One of the most infamous rivalries of Europe is deeply rooted in familial matters. We must go back to the Viking age again, and bring the history of the Duchy of Normandy: Vikings came to France and threatened the Franks at Paris. The Frank then decided to give them land in exchange for peace.
The Vikings settled in Normandy and learned the French language, customs and Christian religion. Generations later, William claims the throne of England, invades the Island, and defeats the Saxon king at Hastings. These Normans and their descendants make up most of the English nobility.
They kept ties with France, still speaking a dialect of Old French called Anglo-Norman. When the English king claimed the throne of France, he also owned Normandy and Guyane in the South-West. A war lasting a hundred years and more ensued.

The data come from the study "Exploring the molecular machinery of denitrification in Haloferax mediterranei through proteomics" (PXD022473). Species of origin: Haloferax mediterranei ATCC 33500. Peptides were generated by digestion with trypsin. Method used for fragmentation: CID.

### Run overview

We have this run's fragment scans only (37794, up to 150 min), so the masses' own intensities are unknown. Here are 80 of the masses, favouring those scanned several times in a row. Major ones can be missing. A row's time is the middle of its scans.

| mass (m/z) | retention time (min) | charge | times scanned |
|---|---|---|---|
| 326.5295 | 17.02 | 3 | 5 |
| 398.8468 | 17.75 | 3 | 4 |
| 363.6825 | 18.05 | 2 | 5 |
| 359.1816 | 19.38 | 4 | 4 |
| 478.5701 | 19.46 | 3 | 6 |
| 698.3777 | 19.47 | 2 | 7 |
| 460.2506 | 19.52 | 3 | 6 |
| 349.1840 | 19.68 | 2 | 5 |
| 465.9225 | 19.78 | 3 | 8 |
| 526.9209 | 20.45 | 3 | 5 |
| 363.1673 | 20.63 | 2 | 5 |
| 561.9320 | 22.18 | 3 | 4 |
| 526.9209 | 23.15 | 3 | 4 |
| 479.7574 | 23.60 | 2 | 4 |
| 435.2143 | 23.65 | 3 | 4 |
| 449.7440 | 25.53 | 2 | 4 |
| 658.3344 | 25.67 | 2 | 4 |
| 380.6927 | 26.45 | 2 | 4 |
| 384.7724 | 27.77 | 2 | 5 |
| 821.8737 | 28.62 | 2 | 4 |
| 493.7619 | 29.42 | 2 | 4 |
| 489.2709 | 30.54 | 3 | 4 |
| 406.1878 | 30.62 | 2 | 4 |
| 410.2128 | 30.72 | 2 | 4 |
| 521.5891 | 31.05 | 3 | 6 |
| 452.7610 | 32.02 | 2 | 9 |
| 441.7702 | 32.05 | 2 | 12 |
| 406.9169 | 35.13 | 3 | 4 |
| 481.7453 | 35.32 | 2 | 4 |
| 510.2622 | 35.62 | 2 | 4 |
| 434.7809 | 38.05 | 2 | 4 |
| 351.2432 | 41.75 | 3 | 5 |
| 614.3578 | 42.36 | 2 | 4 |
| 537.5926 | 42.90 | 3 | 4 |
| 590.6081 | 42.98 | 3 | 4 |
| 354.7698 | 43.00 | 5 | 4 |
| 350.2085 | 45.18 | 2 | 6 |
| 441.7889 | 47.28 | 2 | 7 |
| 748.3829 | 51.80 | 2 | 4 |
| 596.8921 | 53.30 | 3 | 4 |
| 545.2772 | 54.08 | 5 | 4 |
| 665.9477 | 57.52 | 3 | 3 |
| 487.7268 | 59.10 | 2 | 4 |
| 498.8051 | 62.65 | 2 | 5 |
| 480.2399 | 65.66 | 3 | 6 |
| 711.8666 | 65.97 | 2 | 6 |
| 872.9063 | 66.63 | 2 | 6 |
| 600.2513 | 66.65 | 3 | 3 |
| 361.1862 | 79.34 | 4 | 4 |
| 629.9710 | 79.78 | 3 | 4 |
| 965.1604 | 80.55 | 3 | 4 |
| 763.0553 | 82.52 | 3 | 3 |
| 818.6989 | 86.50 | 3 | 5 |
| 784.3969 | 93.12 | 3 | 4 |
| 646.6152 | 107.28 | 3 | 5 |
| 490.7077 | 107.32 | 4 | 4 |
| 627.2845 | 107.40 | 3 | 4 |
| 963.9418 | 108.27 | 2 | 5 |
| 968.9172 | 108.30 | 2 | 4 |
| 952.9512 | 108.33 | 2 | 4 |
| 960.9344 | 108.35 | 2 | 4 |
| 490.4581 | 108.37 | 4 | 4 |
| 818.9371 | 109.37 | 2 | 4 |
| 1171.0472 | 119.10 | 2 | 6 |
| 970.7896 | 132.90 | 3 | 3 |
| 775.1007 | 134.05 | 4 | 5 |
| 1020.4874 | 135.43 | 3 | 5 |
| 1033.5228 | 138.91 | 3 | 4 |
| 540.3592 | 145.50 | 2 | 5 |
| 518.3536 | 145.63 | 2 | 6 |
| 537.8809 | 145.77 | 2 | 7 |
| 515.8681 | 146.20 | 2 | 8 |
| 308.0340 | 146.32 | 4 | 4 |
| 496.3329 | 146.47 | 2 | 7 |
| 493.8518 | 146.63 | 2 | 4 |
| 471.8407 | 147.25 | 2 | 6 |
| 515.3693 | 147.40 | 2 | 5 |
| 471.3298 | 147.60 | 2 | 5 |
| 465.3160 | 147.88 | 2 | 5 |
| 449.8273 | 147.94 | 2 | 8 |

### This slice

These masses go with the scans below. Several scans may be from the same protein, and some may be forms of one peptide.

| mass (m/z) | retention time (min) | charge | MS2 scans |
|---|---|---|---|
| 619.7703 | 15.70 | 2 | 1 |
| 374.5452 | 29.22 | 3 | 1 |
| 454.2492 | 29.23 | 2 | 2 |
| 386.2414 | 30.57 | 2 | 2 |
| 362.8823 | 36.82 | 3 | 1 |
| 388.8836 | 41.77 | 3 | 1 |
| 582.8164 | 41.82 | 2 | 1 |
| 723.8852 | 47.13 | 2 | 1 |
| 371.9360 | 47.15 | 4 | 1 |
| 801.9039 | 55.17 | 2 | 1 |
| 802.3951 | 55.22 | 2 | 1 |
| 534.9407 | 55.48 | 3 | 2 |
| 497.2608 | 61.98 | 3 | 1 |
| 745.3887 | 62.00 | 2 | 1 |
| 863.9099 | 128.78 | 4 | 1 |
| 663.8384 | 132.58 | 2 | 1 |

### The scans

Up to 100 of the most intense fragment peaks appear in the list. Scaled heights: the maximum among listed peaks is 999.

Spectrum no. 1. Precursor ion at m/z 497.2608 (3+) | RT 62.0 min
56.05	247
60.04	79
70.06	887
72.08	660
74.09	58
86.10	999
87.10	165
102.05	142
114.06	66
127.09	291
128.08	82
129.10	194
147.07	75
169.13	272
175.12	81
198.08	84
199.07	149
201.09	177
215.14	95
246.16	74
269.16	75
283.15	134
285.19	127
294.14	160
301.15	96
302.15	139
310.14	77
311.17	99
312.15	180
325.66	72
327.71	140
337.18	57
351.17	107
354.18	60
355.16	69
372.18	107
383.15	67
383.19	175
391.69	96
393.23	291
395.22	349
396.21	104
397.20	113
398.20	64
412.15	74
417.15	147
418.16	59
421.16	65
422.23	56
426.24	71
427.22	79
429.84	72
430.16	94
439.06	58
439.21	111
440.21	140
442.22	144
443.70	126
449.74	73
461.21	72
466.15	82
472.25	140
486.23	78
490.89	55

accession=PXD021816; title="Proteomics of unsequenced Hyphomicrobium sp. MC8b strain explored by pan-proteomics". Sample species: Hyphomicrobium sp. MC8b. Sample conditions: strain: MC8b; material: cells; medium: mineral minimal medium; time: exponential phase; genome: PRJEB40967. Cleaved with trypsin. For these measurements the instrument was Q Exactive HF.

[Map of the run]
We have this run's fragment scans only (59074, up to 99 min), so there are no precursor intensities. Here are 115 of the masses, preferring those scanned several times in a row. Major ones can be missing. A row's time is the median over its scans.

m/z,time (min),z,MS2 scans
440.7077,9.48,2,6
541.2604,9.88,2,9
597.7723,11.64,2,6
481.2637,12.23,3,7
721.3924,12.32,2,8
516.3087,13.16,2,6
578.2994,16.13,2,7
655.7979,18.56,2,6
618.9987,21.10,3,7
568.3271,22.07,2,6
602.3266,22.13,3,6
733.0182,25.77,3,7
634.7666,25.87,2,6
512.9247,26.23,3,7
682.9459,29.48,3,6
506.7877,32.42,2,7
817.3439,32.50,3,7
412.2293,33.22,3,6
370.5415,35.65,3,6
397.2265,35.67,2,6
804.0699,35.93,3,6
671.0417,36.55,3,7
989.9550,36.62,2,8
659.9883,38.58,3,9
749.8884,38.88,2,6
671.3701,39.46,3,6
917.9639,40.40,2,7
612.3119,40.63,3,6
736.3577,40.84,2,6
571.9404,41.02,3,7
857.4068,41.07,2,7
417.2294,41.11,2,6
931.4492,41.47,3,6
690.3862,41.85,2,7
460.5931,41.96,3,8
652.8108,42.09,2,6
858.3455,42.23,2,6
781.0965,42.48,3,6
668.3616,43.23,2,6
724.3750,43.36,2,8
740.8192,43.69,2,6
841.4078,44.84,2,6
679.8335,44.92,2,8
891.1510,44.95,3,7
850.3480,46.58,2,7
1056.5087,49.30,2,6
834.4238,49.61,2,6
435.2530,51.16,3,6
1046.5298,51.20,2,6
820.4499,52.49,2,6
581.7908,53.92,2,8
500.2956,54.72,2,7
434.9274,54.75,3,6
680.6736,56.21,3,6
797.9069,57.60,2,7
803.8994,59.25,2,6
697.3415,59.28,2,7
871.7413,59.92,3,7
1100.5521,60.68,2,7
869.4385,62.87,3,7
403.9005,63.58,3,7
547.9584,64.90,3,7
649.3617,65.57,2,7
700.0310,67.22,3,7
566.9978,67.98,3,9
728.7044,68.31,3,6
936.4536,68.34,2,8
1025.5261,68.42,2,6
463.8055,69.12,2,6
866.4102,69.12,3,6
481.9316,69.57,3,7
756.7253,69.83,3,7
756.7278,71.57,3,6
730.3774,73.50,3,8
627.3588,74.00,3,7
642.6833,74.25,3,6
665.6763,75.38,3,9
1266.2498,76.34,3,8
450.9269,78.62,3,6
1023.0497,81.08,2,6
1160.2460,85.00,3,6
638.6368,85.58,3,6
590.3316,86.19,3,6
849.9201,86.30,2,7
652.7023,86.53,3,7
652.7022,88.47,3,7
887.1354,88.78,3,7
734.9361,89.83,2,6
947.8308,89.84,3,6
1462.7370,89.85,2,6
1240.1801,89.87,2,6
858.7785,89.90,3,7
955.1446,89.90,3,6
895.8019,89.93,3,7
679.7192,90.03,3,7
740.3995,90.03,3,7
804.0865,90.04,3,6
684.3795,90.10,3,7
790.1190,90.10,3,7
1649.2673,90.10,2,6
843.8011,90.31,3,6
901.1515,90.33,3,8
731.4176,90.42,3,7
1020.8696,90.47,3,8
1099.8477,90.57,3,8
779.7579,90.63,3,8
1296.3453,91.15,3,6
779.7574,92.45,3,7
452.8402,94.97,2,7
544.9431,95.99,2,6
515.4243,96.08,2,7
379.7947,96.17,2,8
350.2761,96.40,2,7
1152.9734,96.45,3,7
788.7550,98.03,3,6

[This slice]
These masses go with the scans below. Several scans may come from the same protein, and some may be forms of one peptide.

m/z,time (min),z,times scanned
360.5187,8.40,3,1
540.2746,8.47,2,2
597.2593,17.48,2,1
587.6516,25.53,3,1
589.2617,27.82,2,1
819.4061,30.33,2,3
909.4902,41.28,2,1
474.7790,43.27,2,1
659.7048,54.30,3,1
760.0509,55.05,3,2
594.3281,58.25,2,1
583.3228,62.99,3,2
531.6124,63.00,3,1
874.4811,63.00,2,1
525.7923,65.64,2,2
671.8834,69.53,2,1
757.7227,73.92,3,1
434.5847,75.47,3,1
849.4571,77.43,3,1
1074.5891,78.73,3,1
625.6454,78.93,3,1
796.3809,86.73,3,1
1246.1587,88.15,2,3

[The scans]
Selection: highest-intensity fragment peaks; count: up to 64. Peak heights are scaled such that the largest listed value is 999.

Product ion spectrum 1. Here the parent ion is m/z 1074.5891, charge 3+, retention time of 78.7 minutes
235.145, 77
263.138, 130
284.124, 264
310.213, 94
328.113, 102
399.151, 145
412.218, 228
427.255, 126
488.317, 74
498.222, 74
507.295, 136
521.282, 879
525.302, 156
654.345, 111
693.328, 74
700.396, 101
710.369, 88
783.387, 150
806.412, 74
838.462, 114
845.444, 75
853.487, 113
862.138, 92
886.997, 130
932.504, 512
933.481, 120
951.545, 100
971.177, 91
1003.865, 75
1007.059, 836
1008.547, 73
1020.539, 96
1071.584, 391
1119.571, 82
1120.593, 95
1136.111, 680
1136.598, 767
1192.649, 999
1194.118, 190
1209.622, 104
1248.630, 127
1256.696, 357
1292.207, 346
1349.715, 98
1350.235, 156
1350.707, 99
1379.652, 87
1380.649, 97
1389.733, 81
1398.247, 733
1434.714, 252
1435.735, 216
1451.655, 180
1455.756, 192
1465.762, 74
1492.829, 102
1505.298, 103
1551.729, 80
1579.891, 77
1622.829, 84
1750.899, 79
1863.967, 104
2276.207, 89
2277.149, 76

This war helped forge English identity, nobles started preferring to speak in English more and more, and the idea of an English nation distinct from France was getting more real.
That is the setting that I chose for Chapter II. This setting poses some unique challenges lyrically and musically. First, no more Old Norse, no more talk of mead, pagan gods, raiding and exploring. This album will touch the topics of honorable war, national identity, language, kinship and disease, since we are lucky enough to have had the Black Plague happen at the same time of the war. So many different themes and ways to explore them, and we can now even use Latin, Old French and Anglo-Norman alike, depending on the context of the lyrics.
French and English as they are spoken today will also be used on the album, to represent the duality of the nations that is still present in 2017.